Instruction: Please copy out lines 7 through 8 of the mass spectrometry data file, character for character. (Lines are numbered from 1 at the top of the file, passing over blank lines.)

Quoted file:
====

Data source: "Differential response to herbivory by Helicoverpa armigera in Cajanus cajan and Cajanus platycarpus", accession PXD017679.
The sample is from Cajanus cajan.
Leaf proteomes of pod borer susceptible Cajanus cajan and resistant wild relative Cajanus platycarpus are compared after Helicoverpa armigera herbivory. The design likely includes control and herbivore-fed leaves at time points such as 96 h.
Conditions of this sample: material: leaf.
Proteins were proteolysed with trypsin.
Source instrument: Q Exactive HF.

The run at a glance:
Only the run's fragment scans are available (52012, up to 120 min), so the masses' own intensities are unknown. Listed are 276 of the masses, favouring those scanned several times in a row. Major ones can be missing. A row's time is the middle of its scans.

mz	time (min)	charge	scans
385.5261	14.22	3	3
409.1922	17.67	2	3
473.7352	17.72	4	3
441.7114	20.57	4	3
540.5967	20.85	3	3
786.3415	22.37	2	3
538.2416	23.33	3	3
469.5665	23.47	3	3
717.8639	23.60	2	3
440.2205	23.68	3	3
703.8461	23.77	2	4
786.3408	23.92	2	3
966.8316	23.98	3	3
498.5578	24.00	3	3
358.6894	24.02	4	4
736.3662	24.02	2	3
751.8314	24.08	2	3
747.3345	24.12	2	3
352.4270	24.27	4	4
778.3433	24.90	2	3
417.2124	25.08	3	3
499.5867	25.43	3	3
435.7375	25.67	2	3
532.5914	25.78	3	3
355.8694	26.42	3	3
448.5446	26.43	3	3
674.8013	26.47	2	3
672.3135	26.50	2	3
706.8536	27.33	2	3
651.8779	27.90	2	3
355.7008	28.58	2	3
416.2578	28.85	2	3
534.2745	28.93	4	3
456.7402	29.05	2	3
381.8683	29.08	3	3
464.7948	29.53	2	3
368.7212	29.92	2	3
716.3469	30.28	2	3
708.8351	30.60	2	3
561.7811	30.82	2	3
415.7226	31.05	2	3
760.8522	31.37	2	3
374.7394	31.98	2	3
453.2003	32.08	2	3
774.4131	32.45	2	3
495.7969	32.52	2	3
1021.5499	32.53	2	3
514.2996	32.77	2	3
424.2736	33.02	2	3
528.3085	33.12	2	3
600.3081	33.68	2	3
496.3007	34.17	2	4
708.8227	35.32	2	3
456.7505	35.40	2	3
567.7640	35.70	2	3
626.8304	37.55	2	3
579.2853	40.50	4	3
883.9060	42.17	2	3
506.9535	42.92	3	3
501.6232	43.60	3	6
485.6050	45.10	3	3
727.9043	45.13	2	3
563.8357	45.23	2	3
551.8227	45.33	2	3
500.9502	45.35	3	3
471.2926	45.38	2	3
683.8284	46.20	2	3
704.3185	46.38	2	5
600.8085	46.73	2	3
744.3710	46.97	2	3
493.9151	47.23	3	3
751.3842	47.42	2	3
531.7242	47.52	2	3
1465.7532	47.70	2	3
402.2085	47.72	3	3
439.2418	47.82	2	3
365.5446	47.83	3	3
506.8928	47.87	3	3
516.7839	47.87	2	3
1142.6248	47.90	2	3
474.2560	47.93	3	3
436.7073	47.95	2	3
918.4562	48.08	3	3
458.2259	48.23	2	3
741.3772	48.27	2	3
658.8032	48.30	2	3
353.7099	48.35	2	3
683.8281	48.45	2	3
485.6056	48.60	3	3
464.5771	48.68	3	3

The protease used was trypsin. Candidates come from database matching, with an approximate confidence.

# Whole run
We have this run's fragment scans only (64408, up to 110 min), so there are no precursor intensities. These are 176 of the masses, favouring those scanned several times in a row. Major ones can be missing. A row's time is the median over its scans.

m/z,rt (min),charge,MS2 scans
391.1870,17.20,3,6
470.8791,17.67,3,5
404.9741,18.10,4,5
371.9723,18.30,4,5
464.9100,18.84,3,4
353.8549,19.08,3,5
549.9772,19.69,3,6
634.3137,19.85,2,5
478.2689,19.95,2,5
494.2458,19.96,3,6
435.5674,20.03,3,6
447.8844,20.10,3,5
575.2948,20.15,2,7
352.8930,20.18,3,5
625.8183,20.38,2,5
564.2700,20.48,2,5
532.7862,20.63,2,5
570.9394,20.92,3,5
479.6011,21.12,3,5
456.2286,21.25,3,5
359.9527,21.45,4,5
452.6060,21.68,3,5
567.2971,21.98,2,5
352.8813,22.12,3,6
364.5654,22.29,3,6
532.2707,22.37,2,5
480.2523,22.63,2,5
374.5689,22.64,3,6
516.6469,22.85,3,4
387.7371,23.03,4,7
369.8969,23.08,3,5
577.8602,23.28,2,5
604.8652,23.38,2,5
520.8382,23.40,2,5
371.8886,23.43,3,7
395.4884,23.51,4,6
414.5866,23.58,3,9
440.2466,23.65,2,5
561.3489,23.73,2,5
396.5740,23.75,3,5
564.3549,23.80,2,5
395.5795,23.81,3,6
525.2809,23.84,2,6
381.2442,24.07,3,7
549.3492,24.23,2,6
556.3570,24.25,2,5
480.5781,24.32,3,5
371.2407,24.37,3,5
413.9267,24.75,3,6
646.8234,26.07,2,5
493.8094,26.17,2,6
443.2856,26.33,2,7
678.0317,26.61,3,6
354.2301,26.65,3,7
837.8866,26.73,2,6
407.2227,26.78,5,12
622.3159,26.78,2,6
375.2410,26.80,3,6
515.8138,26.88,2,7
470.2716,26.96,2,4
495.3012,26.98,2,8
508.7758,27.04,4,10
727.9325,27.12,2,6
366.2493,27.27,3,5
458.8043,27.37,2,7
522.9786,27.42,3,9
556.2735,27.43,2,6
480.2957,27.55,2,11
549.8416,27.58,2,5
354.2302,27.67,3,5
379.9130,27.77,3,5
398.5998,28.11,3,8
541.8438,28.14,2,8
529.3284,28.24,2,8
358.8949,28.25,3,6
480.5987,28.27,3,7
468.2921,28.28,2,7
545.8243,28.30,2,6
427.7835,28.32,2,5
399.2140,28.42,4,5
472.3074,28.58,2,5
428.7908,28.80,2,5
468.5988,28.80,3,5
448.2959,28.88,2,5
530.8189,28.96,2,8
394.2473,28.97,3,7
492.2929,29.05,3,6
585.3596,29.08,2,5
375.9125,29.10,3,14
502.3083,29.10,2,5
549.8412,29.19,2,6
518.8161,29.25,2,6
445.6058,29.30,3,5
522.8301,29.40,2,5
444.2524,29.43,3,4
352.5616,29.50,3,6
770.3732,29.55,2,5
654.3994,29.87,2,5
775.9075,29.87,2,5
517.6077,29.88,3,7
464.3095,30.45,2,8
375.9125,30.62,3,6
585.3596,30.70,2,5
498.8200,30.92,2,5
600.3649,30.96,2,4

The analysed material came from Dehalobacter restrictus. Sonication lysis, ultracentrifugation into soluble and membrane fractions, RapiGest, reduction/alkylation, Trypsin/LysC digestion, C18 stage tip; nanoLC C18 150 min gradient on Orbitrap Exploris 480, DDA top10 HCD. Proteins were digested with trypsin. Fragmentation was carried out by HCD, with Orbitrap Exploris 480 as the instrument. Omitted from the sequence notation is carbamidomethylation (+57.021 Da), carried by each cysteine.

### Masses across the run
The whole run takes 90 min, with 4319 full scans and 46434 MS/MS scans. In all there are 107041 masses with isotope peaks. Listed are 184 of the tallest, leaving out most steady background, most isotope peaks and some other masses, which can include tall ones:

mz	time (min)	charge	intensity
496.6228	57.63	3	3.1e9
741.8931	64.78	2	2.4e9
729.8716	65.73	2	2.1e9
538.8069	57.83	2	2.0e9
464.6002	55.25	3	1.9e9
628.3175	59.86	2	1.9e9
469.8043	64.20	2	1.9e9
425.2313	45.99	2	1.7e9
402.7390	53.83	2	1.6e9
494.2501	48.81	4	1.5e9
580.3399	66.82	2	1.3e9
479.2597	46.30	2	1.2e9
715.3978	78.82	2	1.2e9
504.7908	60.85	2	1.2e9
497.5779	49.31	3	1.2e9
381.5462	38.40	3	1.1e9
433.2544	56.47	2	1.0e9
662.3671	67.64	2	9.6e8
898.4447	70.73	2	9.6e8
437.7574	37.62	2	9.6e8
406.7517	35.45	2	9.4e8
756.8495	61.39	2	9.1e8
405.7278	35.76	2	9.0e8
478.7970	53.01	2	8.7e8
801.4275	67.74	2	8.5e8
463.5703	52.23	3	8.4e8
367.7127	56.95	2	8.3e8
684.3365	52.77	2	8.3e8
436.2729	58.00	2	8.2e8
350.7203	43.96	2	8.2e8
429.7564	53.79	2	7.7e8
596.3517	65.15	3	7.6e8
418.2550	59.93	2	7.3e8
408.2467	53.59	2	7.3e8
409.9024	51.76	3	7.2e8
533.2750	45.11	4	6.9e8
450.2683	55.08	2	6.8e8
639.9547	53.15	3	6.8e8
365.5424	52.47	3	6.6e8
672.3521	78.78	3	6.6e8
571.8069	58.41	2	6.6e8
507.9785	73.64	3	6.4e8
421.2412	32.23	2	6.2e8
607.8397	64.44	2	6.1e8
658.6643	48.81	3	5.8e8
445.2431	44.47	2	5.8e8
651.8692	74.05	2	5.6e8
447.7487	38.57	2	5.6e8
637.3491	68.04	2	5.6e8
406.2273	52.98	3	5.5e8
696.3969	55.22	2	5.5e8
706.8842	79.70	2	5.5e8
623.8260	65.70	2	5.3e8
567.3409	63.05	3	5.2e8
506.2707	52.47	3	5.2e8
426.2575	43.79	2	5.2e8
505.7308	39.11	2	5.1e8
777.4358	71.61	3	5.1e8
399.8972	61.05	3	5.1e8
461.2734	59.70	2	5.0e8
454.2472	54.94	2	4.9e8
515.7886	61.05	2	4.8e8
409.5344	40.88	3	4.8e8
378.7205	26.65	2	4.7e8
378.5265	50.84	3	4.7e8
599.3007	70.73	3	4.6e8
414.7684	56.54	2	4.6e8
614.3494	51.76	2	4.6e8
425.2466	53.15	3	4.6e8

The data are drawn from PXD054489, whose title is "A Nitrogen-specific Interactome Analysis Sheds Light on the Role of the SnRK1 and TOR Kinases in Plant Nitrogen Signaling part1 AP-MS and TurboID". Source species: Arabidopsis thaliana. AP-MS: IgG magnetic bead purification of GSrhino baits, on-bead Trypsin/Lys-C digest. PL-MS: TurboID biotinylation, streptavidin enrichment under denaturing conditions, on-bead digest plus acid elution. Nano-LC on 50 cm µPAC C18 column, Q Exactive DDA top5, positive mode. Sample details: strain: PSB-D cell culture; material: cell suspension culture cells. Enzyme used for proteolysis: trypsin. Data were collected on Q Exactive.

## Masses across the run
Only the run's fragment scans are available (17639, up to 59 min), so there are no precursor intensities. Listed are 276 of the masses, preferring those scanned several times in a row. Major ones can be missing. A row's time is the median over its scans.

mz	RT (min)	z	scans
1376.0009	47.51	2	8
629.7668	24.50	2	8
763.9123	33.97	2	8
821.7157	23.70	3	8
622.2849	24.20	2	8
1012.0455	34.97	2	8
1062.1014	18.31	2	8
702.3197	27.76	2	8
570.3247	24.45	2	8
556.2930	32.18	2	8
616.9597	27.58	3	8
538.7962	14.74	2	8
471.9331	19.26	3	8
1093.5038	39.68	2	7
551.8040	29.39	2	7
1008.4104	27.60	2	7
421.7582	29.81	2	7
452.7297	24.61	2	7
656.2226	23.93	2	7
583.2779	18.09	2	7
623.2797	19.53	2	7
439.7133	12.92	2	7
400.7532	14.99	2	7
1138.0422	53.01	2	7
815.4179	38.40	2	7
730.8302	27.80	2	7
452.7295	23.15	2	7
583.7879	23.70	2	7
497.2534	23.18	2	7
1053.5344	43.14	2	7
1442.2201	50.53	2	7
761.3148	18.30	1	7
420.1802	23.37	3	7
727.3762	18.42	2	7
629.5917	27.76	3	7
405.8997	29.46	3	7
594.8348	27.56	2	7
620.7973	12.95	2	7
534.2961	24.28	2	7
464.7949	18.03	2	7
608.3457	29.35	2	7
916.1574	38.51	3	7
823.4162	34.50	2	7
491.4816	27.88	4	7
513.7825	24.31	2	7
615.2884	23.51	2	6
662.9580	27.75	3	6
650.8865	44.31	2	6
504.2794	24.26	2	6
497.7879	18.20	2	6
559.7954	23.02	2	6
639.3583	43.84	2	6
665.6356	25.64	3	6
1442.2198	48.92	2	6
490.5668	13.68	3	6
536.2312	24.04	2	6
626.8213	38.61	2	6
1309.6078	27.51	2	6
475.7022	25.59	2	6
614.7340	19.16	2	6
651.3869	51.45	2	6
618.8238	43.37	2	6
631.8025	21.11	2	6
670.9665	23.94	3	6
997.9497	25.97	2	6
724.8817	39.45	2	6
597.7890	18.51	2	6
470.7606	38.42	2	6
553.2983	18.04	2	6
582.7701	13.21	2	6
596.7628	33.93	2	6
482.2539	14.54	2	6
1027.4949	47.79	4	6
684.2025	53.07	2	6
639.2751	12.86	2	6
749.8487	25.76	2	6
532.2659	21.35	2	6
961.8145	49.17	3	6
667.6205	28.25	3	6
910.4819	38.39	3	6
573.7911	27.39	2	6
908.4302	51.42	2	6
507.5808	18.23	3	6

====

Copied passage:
The run at a glance:
Only the run's fragment scans are available (52012, up to 120 min), so the masses' own intensities are unknown. Listed are 276 of the masses, favouring those scanned several times in a row. Major ones can be missing. A row's time is the middle of its scans.